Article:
To Build an Ark

With the 5th over-the-bank events (also known as floods) on the North Oregon Coast already this fall, one has to wonder if any salmon eggs are still incubating under the gravel of our major spawning streams any longer. Credible data indicates poor survival in high water winters and high survival in low water winters. Couple these flood events with the warm water anomalies going on in the ocean and the future of salmon doesn’t look too bright.

Recent articles written on offshore conditions give us reason to begin building resilient ecosystems and policy now for a future riddled with uncertainty. The photographs alone tell a stark story about the severity of the situation that humans likely created, starting with the industrial revolution. We’re really in a quandary however, not knowing how to co-exist with our natural world. Undoubtedly, you’ve heard how the rate of extinction is happening about 1,000 times faster since we decided to “manage” our earth’s resources.

The massive floods this year have the issue full frontal in my home county, Tillamook. Historians tell me they warned city officials not to build to the north on Highway 101, for flood waters were sure to invade. Well, judge for yourself. Undoubtedly, millions of dollars of damage have hit the county again. As you may see from the video, the owner of the local hardware store claims the simple act of dredging will take care of all our problems.

Sollie Smith Boat Ramp on the Wilson River December 2015

Sollie Smith Boat Ramp on the Wilson River December 2015

Maybe a more forward-thinking approach would be to look where the problem originates from; massive sediment input and debris flows from the upland forest lands. The county commissioner also highlighted in the footage is the strongest proponent of industrial style harvest on our state forests, which provide a variety of benefits including wild salmon, timber jobs and a strong source of funding for essential services to the county. None-the-less, does it seem backwards to anyone else that the same people think that increased timber harvest and federal government funded dredging will solve all of our problems? You might also guess that it’s also quite challenging to get a wetlands restoration project off the ground in Tillamook County. The Tillamook County Creamery Association’s policy on agricultural land is “no net loss,” so the dairy industry seems to embrace the flooding that ruins their fields and drowns their livestock. And speaking of land mis-management, the malfunction might have something to do with the massive diking projects that created the extensive dairy-lands in the first place.

Admittedly, I still get a little sickly excited when I see mother nature win her way but I can’t help but feel sorry for the folks that deal with this on a much too regular basis. The first time it happened in 1996 however, was certainly an awe-inspiring event. Besides the massive amount of organic material making its way to the Pacific Ocean (read all about it in From the Forest to the Sea), the flood actually flattened the grade of local area rivers and streams, making them more fish friendly by creating complexity in the watershed. After that event, we had to find some semblance of joy from such a devastating event.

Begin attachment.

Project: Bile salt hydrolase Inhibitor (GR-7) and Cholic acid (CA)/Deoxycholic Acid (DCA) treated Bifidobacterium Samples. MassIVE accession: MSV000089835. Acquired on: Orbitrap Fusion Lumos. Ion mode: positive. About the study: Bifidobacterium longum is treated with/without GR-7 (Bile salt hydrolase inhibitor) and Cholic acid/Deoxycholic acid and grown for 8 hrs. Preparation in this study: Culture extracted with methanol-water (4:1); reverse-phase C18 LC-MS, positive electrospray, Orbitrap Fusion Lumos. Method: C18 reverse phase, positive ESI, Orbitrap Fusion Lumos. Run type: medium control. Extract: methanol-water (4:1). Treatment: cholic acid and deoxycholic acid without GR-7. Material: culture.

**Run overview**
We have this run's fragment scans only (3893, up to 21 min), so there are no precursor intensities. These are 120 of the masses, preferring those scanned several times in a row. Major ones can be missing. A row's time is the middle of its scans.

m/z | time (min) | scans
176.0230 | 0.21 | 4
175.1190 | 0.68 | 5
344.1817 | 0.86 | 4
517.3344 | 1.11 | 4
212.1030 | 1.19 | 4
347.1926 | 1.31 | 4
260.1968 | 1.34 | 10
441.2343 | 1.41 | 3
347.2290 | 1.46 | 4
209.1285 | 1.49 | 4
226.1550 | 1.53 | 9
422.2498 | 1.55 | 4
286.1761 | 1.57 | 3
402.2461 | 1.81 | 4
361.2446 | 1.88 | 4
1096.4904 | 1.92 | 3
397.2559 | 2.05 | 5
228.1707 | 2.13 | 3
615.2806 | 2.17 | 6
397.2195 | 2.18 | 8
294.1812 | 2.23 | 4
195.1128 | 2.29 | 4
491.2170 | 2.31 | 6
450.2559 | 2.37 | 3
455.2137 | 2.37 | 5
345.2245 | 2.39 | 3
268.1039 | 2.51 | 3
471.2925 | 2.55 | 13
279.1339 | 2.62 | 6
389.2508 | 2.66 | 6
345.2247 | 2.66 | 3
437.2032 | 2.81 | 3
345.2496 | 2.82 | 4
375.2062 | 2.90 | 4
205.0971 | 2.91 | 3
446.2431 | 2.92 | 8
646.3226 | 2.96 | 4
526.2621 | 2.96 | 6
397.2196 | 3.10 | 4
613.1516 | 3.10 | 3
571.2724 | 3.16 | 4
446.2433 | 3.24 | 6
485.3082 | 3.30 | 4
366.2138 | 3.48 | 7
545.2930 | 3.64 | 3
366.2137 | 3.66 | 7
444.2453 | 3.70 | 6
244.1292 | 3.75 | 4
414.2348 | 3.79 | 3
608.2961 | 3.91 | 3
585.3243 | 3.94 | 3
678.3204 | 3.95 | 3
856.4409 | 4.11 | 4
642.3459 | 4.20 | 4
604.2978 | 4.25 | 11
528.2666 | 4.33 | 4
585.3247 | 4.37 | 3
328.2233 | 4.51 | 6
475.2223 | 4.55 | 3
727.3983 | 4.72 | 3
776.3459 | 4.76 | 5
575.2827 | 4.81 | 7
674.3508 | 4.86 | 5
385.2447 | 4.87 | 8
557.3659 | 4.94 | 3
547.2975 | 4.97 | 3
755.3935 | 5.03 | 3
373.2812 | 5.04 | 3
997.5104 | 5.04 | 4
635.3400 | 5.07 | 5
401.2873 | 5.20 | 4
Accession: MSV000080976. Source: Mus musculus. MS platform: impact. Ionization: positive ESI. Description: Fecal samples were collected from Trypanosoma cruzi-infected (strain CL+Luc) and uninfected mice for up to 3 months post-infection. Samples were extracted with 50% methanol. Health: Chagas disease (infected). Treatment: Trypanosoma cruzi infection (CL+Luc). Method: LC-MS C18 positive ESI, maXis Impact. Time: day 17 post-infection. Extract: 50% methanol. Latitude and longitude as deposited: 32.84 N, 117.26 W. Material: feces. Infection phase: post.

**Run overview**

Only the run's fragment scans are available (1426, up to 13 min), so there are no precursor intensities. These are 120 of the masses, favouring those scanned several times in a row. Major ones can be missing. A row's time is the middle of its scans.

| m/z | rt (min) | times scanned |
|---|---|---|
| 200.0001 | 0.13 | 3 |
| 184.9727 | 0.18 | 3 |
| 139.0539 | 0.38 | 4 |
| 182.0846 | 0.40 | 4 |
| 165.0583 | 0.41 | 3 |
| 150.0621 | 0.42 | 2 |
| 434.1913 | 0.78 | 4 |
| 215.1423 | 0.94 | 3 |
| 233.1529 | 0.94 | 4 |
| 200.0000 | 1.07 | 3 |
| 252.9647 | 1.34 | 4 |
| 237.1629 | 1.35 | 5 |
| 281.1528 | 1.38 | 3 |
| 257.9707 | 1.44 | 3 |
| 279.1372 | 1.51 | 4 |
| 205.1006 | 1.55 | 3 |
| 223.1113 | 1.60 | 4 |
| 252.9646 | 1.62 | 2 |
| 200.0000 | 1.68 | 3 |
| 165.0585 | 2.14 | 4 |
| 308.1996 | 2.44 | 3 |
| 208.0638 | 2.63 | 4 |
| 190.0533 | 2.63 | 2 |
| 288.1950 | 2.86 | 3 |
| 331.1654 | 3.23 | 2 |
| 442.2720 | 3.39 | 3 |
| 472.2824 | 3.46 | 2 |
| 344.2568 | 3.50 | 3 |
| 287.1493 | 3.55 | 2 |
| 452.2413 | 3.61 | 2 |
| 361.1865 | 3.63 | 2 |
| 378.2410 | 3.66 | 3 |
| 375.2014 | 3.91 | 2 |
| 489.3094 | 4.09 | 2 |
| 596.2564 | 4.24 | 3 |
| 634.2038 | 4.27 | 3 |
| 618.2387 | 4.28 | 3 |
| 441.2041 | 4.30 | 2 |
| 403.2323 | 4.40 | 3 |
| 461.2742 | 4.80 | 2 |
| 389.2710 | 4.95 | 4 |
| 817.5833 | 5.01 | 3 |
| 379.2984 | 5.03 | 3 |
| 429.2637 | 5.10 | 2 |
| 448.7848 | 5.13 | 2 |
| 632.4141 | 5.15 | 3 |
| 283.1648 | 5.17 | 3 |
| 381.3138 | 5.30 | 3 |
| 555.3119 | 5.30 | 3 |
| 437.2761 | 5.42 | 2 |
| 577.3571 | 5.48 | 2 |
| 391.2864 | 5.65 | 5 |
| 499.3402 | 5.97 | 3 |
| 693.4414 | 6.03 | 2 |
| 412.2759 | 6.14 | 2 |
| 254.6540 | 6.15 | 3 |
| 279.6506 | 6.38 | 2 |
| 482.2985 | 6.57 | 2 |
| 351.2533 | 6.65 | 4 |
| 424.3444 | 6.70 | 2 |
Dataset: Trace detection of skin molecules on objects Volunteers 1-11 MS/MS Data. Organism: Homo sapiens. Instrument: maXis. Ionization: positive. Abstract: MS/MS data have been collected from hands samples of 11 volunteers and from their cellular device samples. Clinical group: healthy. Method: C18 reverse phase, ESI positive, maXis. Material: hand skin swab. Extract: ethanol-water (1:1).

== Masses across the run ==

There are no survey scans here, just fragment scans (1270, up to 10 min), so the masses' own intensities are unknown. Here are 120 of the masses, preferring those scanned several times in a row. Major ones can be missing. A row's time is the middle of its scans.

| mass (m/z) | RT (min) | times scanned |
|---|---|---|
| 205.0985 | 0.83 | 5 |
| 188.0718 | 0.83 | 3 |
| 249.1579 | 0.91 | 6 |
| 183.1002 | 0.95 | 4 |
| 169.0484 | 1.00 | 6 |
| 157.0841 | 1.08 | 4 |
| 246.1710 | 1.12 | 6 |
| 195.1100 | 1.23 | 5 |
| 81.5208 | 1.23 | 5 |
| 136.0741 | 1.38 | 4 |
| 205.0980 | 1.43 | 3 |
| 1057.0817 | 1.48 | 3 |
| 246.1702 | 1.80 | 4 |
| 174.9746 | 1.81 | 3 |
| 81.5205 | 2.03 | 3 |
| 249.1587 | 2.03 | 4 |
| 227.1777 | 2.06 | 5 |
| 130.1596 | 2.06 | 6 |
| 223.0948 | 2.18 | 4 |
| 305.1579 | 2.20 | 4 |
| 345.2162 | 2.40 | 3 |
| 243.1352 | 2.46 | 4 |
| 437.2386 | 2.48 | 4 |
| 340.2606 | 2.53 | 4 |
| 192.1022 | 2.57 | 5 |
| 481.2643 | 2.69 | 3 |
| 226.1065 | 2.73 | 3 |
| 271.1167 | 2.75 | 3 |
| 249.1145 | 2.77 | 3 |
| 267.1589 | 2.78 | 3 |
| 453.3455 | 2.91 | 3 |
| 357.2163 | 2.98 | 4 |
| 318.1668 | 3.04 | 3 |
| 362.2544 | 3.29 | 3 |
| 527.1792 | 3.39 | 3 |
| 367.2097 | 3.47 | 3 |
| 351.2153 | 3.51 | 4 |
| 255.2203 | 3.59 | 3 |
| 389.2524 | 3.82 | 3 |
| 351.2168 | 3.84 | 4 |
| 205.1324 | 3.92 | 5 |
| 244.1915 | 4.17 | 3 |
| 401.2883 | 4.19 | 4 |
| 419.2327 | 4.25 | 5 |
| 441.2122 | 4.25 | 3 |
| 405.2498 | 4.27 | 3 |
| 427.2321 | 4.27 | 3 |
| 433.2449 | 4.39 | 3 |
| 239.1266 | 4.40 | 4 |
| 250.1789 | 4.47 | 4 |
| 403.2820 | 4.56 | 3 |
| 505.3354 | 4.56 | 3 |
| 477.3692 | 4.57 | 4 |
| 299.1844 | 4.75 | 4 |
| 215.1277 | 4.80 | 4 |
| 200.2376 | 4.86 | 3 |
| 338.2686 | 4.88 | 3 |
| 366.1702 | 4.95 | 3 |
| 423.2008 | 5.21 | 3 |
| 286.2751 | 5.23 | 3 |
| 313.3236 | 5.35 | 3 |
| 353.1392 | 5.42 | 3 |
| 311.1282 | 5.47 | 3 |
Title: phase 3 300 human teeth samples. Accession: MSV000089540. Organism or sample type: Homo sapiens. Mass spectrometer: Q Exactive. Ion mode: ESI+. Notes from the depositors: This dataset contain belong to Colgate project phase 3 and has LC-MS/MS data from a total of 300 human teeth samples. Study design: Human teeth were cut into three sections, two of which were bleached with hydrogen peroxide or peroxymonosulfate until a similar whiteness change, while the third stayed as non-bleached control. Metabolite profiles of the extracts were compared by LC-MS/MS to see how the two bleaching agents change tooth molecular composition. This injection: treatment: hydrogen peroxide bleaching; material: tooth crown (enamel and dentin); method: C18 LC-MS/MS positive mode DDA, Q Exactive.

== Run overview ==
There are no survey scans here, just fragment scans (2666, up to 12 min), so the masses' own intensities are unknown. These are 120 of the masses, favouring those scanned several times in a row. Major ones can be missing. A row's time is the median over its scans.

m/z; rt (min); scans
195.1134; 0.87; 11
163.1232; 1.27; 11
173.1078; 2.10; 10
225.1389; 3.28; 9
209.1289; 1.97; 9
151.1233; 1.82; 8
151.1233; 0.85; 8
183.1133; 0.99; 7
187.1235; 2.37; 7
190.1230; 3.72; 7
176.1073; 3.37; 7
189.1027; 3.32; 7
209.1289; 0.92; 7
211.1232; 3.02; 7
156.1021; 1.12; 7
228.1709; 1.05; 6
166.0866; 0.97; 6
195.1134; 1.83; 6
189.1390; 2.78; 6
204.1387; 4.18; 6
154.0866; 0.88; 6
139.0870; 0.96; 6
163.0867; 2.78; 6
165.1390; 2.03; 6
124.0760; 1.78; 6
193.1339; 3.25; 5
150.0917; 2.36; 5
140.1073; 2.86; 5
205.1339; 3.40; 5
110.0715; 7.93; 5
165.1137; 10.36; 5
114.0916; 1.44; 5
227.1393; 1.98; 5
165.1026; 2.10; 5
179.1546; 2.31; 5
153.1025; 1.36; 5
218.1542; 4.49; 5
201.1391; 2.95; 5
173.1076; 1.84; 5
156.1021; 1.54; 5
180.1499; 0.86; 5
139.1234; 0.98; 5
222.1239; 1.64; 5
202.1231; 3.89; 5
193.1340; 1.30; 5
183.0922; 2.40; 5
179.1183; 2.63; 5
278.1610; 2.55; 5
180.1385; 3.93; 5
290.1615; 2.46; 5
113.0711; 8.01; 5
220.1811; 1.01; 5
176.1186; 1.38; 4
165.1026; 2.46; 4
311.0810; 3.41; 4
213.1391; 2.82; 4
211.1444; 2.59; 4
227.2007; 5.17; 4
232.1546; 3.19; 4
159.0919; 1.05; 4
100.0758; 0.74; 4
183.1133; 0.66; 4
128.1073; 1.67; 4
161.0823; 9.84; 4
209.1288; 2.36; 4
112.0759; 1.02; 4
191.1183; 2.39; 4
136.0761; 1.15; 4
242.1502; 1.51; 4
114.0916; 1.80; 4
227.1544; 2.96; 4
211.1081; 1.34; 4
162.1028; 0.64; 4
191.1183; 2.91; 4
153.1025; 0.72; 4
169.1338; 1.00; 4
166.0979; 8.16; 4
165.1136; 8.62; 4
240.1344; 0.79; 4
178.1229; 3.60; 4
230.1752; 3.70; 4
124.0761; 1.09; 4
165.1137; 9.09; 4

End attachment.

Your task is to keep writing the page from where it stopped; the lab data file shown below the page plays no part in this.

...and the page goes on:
Although I haven’t quite studied up on all the details of the Paris Climate Accords, it now seems impossible that policy-makers can deny the impact humans are having on our environment. It seems unlikely however that we’re much closer to changing our behaviors to make a difference; we have the luxury of scapegoating law-makers for not making regulations strict enough to curb our destructive habits.

Given that 3.5 billion people on Earth depend on the ocean for their primary source of food, and many more billion believe that the health of the ocean is directly linked to their own quality of life, we had better be paying close attention to how we manage, or mis-manage this natural resource. For all we know about the ocean, there are vast quantities of function that we don’t know about the ocean. It’s critically important to take a pro-active, conservation-minded approach, especially in times of trouble. We’re entering those times of trouble, right after some unprecedentedly productive times, another sign of climate change, from one extreme to another.

I guess we can’t give up all hope for Congress however. Just recently, Congress finally reauthorized the Land and Water Conservation Fund, although it took the passage of an omnibus bill to do it. It’s been a tough road for the environment lately and it’s high time for a course correction. I think we’re going to see that course correction in the coming months when we once again will witness the starvation of seal and sea lion pups along the California coast. A population correction is forthcoming; how far up the food chain will it go?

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